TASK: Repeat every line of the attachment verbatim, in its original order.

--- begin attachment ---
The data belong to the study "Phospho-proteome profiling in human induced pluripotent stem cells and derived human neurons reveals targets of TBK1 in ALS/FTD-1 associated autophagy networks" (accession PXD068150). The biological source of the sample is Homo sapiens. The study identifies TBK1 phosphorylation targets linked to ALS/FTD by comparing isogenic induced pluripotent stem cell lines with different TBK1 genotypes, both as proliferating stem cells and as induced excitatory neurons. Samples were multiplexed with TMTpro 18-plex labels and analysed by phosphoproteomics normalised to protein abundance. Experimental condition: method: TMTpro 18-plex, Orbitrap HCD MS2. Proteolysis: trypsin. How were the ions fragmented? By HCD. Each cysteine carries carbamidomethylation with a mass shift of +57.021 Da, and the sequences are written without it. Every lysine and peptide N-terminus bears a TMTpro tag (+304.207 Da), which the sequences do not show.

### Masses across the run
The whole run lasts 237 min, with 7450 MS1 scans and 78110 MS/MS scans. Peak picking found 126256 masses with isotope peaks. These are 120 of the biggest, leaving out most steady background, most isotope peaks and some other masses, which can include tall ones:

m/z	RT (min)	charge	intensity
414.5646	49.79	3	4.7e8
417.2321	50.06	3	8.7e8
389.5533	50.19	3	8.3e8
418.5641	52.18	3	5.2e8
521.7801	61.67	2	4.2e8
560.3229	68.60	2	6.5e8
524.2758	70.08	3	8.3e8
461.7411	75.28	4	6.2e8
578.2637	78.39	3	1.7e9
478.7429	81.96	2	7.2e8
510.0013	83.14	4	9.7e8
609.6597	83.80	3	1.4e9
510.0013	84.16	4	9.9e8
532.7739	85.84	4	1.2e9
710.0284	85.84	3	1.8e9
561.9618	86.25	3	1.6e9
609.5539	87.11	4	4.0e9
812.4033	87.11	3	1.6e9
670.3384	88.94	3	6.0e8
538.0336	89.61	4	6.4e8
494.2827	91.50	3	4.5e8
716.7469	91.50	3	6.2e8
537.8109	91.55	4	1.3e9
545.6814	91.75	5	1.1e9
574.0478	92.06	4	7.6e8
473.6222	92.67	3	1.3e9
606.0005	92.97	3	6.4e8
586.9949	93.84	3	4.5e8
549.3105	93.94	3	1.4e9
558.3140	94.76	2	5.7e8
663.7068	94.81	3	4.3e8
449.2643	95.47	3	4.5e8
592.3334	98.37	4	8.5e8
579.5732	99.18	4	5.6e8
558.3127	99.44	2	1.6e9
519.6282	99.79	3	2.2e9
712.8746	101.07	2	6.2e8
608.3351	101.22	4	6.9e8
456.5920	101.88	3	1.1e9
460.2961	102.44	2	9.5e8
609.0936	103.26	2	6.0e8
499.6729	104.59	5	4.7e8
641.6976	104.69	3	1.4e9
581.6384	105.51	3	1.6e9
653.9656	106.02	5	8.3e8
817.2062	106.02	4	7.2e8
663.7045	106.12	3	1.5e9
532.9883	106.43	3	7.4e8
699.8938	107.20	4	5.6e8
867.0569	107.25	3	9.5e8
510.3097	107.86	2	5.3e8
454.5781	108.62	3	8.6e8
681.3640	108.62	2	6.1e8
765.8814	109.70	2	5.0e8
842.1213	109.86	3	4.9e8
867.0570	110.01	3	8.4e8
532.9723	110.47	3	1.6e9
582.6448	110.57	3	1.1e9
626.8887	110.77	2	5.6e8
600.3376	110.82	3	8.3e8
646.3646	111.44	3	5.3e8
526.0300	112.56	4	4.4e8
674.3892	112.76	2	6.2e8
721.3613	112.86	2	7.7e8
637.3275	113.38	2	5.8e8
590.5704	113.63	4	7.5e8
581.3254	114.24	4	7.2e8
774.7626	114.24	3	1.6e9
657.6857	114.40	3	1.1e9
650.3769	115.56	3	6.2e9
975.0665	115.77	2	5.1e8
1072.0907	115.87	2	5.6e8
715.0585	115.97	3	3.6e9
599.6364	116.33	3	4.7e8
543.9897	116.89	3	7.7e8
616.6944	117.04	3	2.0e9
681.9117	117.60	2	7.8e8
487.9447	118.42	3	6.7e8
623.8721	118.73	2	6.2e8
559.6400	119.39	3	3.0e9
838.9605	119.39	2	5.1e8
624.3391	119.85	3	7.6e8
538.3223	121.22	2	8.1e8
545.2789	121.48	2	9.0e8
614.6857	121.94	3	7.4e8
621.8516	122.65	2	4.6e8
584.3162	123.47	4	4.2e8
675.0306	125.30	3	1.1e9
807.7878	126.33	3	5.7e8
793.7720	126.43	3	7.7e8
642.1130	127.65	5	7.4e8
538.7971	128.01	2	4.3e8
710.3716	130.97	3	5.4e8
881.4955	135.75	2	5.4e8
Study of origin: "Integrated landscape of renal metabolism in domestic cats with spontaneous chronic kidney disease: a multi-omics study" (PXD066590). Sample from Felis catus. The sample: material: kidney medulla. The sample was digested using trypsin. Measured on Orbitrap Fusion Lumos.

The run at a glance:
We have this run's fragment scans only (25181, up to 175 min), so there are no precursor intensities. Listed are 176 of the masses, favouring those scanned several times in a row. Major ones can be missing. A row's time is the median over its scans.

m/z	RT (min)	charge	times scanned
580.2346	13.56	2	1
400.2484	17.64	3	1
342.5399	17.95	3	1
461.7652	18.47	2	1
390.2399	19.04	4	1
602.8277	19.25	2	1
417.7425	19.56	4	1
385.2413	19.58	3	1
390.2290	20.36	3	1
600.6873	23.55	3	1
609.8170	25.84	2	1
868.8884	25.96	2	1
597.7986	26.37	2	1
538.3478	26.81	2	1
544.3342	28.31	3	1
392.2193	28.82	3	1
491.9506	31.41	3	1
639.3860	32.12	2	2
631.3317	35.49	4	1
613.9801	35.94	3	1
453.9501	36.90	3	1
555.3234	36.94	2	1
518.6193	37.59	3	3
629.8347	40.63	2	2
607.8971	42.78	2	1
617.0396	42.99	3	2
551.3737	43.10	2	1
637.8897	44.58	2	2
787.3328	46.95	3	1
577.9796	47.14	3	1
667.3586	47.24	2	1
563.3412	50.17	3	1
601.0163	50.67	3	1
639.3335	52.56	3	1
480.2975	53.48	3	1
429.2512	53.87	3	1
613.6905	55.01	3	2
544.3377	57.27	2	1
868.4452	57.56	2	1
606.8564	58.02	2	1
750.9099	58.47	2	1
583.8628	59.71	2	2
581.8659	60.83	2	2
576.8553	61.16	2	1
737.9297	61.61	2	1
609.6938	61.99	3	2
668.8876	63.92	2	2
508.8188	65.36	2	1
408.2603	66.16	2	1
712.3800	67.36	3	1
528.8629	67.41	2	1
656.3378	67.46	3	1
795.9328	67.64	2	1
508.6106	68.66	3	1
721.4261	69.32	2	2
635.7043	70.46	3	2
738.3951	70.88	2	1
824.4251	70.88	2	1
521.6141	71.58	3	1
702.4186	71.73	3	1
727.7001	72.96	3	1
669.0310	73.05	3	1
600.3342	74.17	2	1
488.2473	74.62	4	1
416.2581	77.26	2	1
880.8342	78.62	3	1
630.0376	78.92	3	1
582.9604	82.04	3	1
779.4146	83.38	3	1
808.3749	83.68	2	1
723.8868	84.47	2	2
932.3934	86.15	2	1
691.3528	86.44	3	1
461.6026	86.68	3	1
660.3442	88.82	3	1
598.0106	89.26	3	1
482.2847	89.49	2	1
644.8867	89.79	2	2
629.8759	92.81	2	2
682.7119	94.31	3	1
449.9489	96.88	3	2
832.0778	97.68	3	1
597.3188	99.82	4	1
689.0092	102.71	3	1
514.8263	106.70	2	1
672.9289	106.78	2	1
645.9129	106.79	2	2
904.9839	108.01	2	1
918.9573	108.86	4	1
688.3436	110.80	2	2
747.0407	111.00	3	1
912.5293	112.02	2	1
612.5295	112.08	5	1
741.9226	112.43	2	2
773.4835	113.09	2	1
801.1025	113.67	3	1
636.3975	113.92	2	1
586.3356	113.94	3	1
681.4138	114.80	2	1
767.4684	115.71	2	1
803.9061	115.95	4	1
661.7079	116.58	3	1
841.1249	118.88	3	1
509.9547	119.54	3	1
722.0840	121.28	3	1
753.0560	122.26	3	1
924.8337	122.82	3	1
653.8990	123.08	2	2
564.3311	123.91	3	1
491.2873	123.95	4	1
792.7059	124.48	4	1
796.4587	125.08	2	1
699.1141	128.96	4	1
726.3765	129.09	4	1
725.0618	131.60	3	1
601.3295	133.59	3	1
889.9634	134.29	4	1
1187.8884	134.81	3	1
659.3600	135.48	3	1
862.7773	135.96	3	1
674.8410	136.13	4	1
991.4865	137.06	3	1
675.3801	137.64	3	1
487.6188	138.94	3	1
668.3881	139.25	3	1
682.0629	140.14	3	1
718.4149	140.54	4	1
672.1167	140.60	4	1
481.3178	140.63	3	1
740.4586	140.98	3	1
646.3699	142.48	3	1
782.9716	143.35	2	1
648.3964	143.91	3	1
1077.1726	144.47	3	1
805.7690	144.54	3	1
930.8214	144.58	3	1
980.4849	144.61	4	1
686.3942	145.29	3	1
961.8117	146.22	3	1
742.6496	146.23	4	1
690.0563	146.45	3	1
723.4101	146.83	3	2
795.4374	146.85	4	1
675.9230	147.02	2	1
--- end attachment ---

The data belong to the study "Phospho-proteome profiling in human induced pluripotent stem cells and derived human neurons reveals targets of TBK1 in ALS/FTD-1 associated autophagy networks" (accession PXD068150). The biological source of the sample is Homo sapiens. The study identifies TBK1 phosphorylation targets linked to ALS/FTD by comparing isogenic induced pluripotent stem cell lines with different TBK1 genotypes, both as proliferating stem cells and as induced excitatory neurons. Samples were multiplexed with TMTpro 18-plex labels and analysed by phosphoproteomics normalised to protein abundance. Experimental condition: method: TMTpro 18-plex, Orbitrap HCD MS2. Proteolysis: trypsin. How were the ions fragmented? By HCD. Each cysteine carries carbamidomethylation with a mass shift of +57.021 Da, and the sequences are written without it. Every lysine and peptide N-terminus bears a TMTpro tag (+304.207 Da), which the sequences do not show.

### Masses across the run
The whole run lasts 237 min, with 7450 MS1 scans and 78110 MS/MS scans. Peak picking found 126256 masses with isotope peaks. These are 120 of the biggest, leaving out most steady background, most isotope peaks and some other masses, which can include tall ones:

m/z	RT (min)	charge	intensity
414.5646	49.79	3	4.7e8
417.2321	50.06	3	8.7e8
389.5533	50.19	3	8.3e8
418.5641	52.18	3	5.2e8
521.7801	61.67	2	4.2e8
560.3229	68.60	2	6.5e8
524.2758	70.08	3	8.3e8
461.7411	75.28	4	6.2e8
578.2637	78.39	3	1.7e9
478.7429	81.96	2	7.2e8
510.0013	83.14	4	9.7e8
609.6597	83.80	3	1.4e9
510.0013	84.16	4	9.9e8
532.7739	85.84	4	1.2e9
710.0284	85.84	3	1.8e9
561.9618	86.25	3	1.6e9
609.5539	87.11	4	4.0e9
812.4033	87.11	3	1.6e9
670.3384	88.94	3	6.0e8
538.0336	89.61	4	6.4e8
494.2827	91.50	3	4.5e8
716.7469	91.50	3	6.2e8
537.8109	91.55	4	1.3e9
545.6814	91.75	5	1.1e9
574.0478	92.06	4	7.6e8
473.6222	92.67	3	1.3e9
606.0005	92.97	3	6.4e8
586.9949	93.84	3	4.5e8
549.3105	93.94	3	1.4e9
558.3140	94.76	2	5.7e8
663.7068	94.81	3	4.3e8
449.2643	95.47	3	4.5e8
592.3334	98.37	4	8.5e8
579.5732	99.18	4	5.6e8
558.3127	99.44	2	1.6e9
519.6282	99.79	3	2.2e9
712.8746	101.07	2	6.2e8
608.3351	101.22	4	6.9e8
456.5920	101.88	3	1.1e9
460.2961	102.44	2	9.5e8
609.0936	103.26	2	6.0e8
499.6729	104.59	5	4.7e8
641.6976	104.69	3	1.4e9
581.6384	105.51	3	1.6e9
653.9656	106.02	5	8.3e8
817.2062	106.02	4	7.2e8
663.7045	106.12	3	1.5e9
532.9883	106.43	3	7.4e8
699.8938	107.20	4	5.6e8
867.0569	107.25	3	9.5e8
510.3097	107.86	2	5.3e8
454.5781	108.62	3	8.6e8
681.3640	108.62	2	6.1e8
765.8814	109.70	2	5.0e8
842.1213	109.86	3	4.9e8
867.0570	110.01	3	8.4e8
532.9723	110.47	3	1.6e9
582.6448	110.57	3	1.1e9
626.8887	110.77	2	5.6e8
600.3376	110.82	3	8.3e8
646.3646	111.44	3	5.3e8
526.0300	112.56	4	4.4e8
674.3892	112.76	2	6.2e8
721.3613	112.86	2	7.7e8
637.3275	113.38	2	5.8e8
590.5704	113.63	4	7.5e8
581.3254	114.24	4	7.2e8
774.7626	114.24	3	1.6e9
657.6857	114.40	3	1.1e9
650.3769	115.56	3	6.2e9
975.0665	115.77	2	5.1e8
1072.0907	115.87	2	5.6e8
715.0585	115.97	3	3.6e9
599.6364	116.33	3	4.7e8
543.9897	116.89	3	7.7e8
616.6944	117.04	3	2.0e9
681.9117	117.60	2	7.8e8
487.9447	118.42	3	6.7e8
623.8721	118.73	2	6.2e8
559.6400	119.39	3	3.0e9
838.9605	119.39	2	5.1e8
624.3391	119.85	3	7.6e8
538.3223	121.22	2	8.1e8
545.2789	121.48	2	9.0e8
614.6857	121.94	3	7.4e8
621.8516	122.65	2	4.6e8
584.3162	123.47	4	4.2e8
675.0306	125.30	3	1.1e9
807.7878	126.33	3	5.7e8
793.7720	126.43	3	7.7e8
642.1130	127.65	5	7.4e8
538.7971	128.01	2	4.3e8
710.3716	130.97	3	5.4e8
881.4955	135.75	2	5.4e8
Study of origin: "Integrated landscape of renal metabolism in domestic cats with spontaneous chronic kidney disease: a multi-omics study" (PXD066590). Sample from Felis catus. The sample: material: kidney medulla. The sample was digested using trypsin. Measured on Orbitrap Fusion Lumos.

The run at a glance:
We have this run's fragment scans only (25181, up to 175 min), so there are no precursor intensities. Listed are 176 of the masses, favouring those scanned several times in a row. Major ones can be missing. A row's time is the median over its scans.

m/z	RT (min)	charge	times scanned
580.2346	13.56	2	1
400.2484	17.64	3	1
342.5399	17.95	3	1
461.7652	18.47	2	1
390.2399	19.04	4	1
602.8277	19.25	2	1
417.7425	19.56	4	1
385.2413	19.58	3	1
390.2290	20.36	3	1
600.6873	23.55	3	1
609.8170	25.84	2	1
868.8884	25.96	2	1
597.7986	26.37	2	1
538.3478	26.81	2	1
544.3342	28.31	3	1
392.2193	28.82	3	1
491.9506	31.41	3	1
639.3860	32.12	2	2
631.3317	35.49	4	1
613.9801	35.94	3	1
453.9501	36.90	3	1
555.3234	36.94	2	1
518.6193	37.59	3	3
629.8347	40.63	2	2
607.8971	42.78	2	1
617.0396	42.99	3	2
551.3737	43.10	2	1
637.8897	44.58	2	2
787.3328	46.95	3	1
577.9796	47.14	3	1
667.3586	47.24	2	1
563.3412	50.17	3	1
601.0163	50.67	3	1
639.3335	52.56	3	1
480.2975	53.48	3	1
429.2512	53.87	3	1
613.6905	55.01	3	2
544.3377	57.27	2	1
868.4452	57.56	2	1
606.8564	58.02	2	1
750.9099	58.47	2	1
583.8628	59.71	2	2
581.8659	60.83	2	2
576.8553	61.16	2	1
737.9297	61.61	2	1
609.6938	61.99	3	2
668.8876	63.92	2	2
508.8188	65.36	2	1
408.2603	66.16	2	1
712.3800	67.36	3	1
528.8629	67.41	2	1
656.3378	67.46	3	1
795.9328	67.64	2	1
508.6106	68.66	3	1
721.4261	69.32	2	2
635.7043	70.46	3	2
738.3951	70.88	2	1
824.4251	70.88	2	1
521.6141	71.58	3	1
702.4186	71.73	3	1
727.7001	72.96	3	1
669.0310	73.05	3	1
600.3342	74.17	2	1
488.2473	74.62	4	1
416.2581	77.26	2	1
880.8342	78.62	3	1
630.0376	78.92	3	1
582.9604	82.04	3	1
779.4146	83.38	3	1
808.3749	83.68	2	1
723.8868	84.47	2	2
932.3934	86.15	2	1
691.3528	86.44	3	1
461.6026	86.68	3	1
660.3442	88.82	3	1
598.0106	89.26	3	1
482.2847	89.49	2	1
644.8867	89.79	2	2
629.8759	92.81	2	2
682.7119	94.31	3	1
449.9489	96.88	3	2
832.0778	97.68	3	1
597.3188	99.82	4	1
689.0092	102.71	3	1
514.8263	106.70	2	1
672.9289	106.78	2	1
645.9129	106.79	2	2
904.9839	108.01	2	1
918.9573	108.86	4	1
688.3436	110.80	2	2
747.0407	111.00	3	1
912.5293	112.02	2	1
612.5295	112.08	5	1
741.9226	112.43	2	2
773.4835	113.09	2	1
801.1025	113.67	3	1
636.3975	113.92	2	1
586.3356	113.94	3	1
681.4138	114.80	2	1
767.4684	115.71	2	1
803.9061	115.95	4	1
661.7079	116.58	3	1
841.1249	118.88	3	1
509.9547	119.54	3	1
722.0840	121.28	3	1
753.0560	122.26	3	1
924.8337	122.82	3	1
653.8990	123.08	2	2
564.3311	123.91	3	1
491.2873	123.95	4	1
792.7059	124.48	4	1
796.4587	125.08	2	1
699.1141	128.96	4	1
726.3765	129.09	4	1
725.0618	131.60	3	1
601.3295	133.59	3	1
889.9634	134.29	4	1
1187.8884	134.81	3	1
659.3600	135.48	3	1
862.7773	135.96	3	1
674.8410	136.13	4	1
991.4865	137.06	3	1
675.3801	137.64	3	1
487.6188	138.94	3	1
668.3881	139.25	3	1
682.0629	140.14	3	1
718.4149	140.54	4	1
672.1167	140.60	4	1
481.3178	140.63	3	1
740.4586	140.98	3	1
646.3699	142.48	3	1
782.9716	143.35	2	1
648.3964	143.91	3	1
1077.1726	144.47	3	1
805.7690	144.54	3	1
930.8214	144.58	3	1
980.4849	144.61	4	1
686.3942	145.29	3	1
961.8117	146.22	3	1
742.6496	146.23	4	1
690.0563	146.45	3	1
723.4101	146.83	3	2
795.4374	146.85	4	1
675.9230	147.02	2	1